Ultra Simple, Ultra Small and Ultra Cheap Pet Monitor

I do not know how many of us have met the following situation: we go for a walk with our pet companion, we let him go free and suddenly we do not see him again. Or we play in the yard of our house and they disappear. I'm sure I am not the only one that has this experience. I thought it would be good to get rid of my worries and help myself with something. That's how this Pet Monitor idea was born. I was inspired by this article.

The pet monitor is made up of two parts: a radio transmitter that attaches to the animal collar and a radio receiver that is at the pet owner. When the animal moves away from the transmitter's coverage area attached to the collar, the receiver will react with either a sound, a flash of a LED light or a vibration, and will alert the owner. I wanted my pet monitor to be as simple and cheap as possible. You can see in the picture above the monitor’s block diagram and the program’s flowchart for the component devices. I used affordable and easy to obtain components: attiny85 processor, 433 Mhz receiver and transmitter modules, miniature vibration motor, miniature speaker, battery holders.

Components needed:

ATtiny85 microcontroller 2 pieces 1.46$/piece;

8 Pin IC socket 2 pieces 0.05$/piece;

H34A 433 MHz Miniature Transmitter Module 0.96$;

H3V4F 433 MHz Miniature Receiver Module 1.69$;

High Gain 433Mhz Antennas 2 pieces 1.21$/piece;

Miniature Speaker LD-SP-U15.5/8A 1W/8Ohmi,16mm diameter 1.08$;

Model 1027 DIsk Vibration Motor 0.6$,

3xAAA Battery Holder with On/Off Switch, JST, and Belt Clip 2.95$;

3xAA Battery Holder with On/Off Switch, JST, and Belt Clip 2.95$;

Step 1: Schematics, Testing, Final Sketches, Programming

The schematics are very simple, as you can see in the picture above.

For testing firstly, I used a Digispark clone then an ATtiny85 for transmitter side and an Arduino Uno on the receiver side. With the ATtiny on the transmitter side a 4 uA current consumption in the deep sleep mode can be achieved, as you can see in the photo above. After testing I finished these very simple sketches (the code is inspired by example codes from www.14core.com).

code for transmitter:

#include <RCSwitch.h>
#include <tinysnore.h>
RCSwitch rfsense = RCSwitch();

void setup() { 
pinMode(1, OUTPUT); //to transmitter module DATA pin 
pinMode(2, OUTPUT); //power for transmitter
digitalWrite(2, HIGH); //transmitter power on 
rfsense.enableTransmit(1); //data on attiny pin1
}

  void loop() {
  rfsense.send(0x2, 4); //send 4 bytes of 0x2
  digitalWrite(2, LOW); //transmitter power off
  snore(1500); // deep sleep, current consumption 4uA
  digitalWrite(2, HIGH); //transmitter power on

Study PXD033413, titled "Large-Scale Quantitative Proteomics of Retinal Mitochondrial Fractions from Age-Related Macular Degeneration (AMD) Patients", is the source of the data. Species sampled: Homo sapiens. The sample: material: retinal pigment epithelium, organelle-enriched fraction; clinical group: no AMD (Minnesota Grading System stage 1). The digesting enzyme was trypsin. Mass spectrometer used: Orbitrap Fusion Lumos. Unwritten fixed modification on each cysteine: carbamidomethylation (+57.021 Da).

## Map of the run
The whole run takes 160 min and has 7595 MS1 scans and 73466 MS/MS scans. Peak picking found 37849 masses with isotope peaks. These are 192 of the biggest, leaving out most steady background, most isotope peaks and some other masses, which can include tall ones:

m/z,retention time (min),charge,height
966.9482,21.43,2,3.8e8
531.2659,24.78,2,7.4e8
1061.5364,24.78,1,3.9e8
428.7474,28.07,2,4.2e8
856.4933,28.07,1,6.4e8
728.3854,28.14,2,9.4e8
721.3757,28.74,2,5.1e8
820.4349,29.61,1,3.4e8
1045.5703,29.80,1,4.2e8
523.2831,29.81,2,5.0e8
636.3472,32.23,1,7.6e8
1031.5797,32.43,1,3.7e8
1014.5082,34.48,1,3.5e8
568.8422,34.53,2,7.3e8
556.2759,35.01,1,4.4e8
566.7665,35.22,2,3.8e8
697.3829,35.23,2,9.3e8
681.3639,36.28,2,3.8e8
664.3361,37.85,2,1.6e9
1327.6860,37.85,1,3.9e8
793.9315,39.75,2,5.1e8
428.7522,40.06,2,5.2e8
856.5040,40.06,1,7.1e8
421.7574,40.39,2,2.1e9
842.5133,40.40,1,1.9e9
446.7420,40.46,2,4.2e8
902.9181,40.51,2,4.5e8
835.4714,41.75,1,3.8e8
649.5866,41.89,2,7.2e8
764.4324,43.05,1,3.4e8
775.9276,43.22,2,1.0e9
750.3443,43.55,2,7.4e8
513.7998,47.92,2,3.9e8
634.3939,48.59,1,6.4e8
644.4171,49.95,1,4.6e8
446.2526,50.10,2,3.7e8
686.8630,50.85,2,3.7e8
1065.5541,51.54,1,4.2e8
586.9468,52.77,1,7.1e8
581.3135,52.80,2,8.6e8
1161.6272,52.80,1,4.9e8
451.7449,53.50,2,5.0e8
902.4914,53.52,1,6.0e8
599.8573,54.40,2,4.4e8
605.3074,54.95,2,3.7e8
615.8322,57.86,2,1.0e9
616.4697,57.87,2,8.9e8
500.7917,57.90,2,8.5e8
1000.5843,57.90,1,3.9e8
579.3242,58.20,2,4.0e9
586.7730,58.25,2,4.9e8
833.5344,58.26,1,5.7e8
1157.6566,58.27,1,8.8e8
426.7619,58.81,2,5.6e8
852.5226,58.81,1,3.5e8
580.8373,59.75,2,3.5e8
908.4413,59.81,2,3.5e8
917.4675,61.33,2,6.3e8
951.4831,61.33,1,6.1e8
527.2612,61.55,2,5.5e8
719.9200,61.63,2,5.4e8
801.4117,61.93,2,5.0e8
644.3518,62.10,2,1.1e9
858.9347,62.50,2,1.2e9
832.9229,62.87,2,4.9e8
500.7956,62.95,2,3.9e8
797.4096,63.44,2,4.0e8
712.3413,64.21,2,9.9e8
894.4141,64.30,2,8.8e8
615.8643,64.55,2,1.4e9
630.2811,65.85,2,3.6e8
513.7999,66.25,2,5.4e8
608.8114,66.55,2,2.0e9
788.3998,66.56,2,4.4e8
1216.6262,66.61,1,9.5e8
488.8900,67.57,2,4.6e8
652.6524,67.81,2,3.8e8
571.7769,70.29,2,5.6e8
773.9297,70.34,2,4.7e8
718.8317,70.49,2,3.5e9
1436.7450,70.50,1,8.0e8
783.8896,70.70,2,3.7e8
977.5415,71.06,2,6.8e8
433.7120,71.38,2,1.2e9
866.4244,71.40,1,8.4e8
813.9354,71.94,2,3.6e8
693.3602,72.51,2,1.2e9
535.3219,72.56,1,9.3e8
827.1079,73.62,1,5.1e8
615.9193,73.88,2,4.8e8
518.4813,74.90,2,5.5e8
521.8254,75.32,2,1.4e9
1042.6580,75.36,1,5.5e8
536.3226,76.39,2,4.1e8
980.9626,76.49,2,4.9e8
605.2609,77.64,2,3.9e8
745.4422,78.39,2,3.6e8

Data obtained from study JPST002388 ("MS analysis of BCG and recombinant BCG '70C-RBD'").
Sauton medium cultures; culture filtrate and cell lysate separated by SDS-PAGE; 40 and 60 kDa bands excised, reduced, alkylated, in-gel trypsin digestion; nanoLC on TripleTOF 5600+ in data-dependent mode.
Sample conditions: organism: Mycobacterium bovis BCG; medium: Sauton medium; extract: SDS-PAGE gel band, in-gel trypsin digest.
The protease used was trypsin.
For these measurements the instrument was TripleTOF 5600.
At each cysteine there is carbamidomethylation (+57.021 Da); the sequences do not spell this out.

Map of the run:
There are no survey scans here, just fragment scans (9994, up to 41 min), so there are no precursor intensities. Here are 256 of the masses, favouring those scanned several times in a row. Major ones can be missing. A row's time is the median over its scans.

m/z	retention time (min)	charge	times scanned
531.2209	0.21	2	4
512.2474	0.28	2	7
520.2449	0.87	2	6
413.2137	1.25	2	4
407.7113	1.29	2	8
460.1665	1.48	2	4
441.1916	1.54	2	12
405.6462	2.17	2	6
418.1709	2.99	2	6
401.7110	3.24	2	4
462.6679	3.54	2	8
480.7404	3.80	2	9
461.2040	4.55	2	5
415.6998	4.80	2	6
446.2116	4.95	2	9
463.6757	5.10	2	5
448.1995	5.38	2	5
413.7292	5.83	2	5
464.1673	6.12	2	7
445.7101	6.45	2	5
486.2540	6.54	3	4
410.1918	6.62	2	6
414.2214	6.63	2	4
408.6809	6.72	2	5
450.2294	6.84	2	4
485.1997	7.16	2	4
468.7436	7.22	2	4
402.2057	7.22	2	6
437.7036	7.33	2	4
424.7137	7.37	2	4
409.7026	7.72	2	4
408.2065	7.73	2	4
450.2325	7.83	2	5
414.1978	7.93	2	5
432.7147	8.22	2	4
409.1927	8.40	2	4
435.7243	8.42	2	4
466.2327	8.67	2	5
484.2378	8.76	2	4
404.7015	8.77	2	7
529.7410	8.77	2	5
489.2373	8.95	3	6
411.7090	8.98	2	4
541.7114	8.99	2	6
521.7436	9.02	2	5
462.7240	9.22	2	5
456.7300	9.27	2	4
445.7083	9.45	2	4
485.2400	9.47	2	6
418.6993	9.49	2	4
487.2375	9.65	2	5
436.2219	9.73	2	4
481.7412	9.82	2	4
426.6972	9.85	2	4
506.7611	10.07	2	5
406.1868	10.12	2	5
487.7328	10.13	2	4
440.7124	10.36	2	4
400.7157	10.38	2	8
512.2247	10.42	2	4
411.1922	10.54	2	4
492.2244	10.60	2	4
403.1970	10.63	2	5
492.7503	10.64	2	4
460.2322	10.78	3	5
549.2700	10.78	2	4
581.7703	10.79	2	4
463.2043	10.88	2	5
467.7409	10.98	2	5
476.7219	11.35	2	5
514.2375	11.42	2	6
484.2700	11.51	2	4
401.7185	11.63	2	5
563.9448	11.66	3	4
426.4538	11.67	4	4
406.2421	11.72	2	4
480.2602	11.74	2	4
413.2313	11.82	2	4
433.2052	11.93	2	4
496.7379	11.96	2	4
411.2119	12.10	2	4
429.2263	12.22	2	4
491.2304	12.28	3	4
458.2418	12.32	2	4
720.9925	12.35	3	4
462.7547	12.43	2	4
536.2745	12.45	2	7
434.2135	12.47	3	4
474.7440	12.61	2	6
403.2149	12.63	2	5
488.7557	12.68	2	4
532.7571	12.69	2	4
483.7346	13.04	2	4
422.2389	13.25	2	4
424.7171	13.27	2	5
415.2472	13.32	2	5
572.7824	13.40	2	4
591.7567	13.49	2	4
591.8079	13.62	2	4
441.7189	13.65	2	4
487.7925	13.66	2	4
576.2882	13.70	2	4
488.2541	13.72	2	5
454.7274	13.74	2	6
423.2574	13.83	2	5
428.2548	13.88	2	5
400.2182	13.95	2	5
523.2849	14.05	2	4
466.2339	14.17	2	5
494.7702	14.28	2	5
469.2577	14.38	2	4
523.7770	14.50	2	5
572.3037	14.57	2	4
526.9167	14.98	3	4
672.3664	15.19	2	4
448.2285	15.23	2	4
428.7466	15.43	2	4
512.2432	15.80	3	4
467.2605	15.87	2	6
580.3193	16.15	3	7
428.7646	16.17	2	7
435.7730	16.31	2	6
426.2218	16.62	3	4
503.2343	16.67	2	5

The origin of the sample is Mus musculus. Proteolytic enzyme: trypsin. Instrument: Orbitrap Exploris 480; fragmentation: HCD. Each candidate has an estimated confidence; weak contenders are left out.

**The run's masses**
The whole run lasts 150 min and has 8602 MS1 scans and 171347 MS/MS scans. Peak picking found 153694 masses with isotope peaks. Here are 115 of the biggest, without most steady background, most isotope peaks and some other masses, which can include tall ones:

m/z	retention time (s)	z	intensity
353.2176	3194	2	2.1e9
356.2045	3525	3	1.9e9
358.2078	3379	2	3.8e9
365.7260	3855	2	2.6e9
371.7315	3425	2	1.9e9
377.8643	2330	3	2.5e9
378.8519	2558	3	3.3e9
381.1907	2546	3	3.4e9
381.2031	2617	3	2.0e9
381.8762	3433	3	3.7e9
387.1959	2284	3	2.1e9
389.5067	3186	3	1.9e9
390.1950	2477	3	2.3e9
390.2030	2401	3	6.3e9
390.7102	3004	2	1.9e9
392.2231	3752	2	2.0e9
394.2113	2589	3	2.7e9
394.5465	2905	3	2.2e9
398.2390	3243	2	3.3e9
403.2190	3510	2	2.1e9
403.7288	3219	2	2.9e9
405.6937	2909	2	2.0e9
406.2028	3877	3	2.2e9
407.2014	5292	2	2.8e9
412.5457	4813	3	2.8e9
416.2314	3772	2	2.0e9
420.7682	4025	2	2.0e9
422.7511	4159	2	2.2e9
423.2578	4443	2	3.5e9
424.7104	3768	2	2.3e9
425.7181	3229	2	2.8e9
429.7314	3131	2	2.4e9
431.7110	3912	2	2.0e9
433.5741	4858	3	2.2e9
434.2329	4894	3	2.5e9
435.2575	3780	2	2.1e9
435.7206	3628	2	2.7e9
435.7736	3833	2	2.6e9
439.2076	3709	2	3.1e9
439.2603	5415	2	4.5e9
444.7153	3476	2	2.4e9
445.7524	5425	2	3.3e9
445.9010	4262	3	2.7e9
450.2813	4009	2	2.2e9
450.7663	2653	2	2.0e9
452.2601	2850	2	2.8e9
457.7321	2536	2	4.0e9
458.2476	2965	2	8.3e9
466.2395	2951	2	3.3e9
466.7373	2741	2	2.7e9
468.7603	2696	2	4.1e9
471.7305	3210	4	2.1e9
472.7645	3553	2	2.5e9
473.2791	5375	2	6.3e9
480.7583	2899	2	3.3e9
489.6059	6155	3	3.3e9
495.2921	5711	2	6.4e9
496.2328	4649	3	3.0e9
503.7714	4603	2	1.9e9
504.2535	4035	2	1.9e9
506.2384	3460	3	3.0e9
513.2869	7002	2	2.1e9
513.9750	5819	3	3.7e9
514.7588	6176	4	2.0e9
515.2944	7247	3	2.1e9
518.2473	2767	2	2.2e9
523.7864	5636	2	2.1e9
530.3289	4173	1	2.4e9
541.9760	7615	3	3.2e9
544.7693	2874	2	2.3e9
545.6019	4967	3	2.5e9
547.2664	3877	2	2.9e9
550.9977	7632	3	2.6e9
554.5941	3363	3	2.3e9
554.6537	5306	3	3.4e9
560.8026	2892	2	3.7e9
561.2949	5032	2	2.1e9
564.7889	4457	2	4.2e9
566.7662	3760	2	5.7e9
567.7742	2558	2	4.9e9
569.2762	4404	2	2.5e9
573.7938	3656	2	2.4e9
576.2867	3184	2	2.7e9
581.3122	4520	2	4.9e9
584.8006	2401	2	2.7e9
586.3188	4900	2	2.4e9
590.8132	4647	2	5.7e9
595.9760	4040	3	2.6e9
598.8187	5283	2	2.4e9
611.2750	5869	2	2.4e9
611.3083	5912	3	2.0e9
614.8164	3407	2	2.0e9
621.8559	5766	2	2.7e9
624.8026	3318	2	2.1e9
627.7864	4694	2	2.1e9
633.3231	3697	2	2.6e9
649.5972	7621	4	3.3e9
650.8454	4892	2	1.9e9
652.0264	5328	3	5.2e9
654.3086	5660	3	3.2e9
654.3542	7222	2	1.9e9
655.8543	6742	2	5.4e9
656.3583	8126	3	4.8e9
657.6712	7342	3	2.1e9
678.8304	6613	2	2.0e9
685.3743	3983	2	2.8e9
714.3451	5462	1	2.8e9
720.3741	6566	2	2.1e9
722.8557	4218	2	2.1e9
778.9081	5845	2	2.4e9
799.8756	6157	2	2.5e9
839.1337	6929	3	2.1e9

}

as you can see I used RCSwitch and TinySnore libraries.

code for receiver

#include <RCSwitch>
RCSwitch rfsense = RCSwitch();
unsigned long startMillis;
unsigned long currentMillis;

void setup() {
//  Serial.begin(9600);
rfsense.enableReceive(0);  // Receiver on interrupt 0 => that is pin7 #PB2, pin D2 for UNO
//  Serial.println("14CORE | RF Sniffer Test Code for Receiver");
//  Serial.println("RF Sniffer Initializing......");
delay(1000);
pinMode(0, OUTPUT); //for onboard LED pin13 for UNO 
startMillis = millis();
}

void loop() {
  if (rfsense.available()) {
    int value = rfsense.getReceivedValue();
    // Serial.print("Received 0x");
    // Serial.println(rfsense.getReceivedValue(),HEX );
    startMillis = currentMillis;
    rfsense.resetAvailable();
  }
  else {
    currentMillis = millis();
    if (currentMillis - startMillis >= 5000) {
      //Serial.println("no data");
      tone (0,1000);
      delay(250);
      noTone(0);
      tone (0,4000);
      delay(250);
      noTone(0);
      tone (0,1000);
      delay(250);
      noTone(0);
//        digitalWrite(0, HIGH); //if you want to connect a LED or a vibration motor
//        delay(250);
//        digitalWrite(0, LOW); 
//        delay(250);
//        digitalWrite(0, HIGH);
//        delay(250);
//        digitalWrite(0, LOW);
//        delay(250);
      startMillis = currentMillis;
    }
  }
}

Note: the code will not compile because off a missing library dependency. You must comment line 56 in RCSwitch.h, the line with #define RCSwitchDisableReceiving and you must use pin 7 on attiny85 for DATA in from receiver module, more to read about here.

To upload this sketches to the ATtiny85 microcontrollers, please refer to my instructable ATtiny13A/ATtiny25/ATtiny45/ATtiny85 Programming With a Programmer Board and USBasp

Of course you can use other methods, there are plenty of instructables about programming the ATtiny series of microcontrollers:

Programming the ATtiny;

Program an ATtiny With Arduino;

ATtiny Programming With Arduino;

Program ATtiny Chips With Arduino;

Programming ATtiny Micro Controllers With Arduino UNO.

Step 2: Put It All Together

For the receiver...

  • disassemble the AA battery holder;
  • make room for the components by giving up a battery place;
  • place the components and solder them;

For the transmitter make the same steps.

The pictures above should be pretty self-explanatory.

Notes:

  • the transmitter's coverage is only about 15-20m, but with a better antenna on the receiver side, it can be improved a lot;
  • the AAA battery holder dimensions are appropriate for bigger pets but for cats or other small dogs you must use a transmitter with a CR2032 battery and the smaller battery holder of course (something like this);
  • check if in your country the 433Mhz frequency is freely usable, otherwise you may enter in legal troubles. You can buy transmitter+receiver for a freely usable frequency...

P.S.

  1. If you have any question or need some more info I will try my best to answer them.
  2. I apologize for any mistakes in my English.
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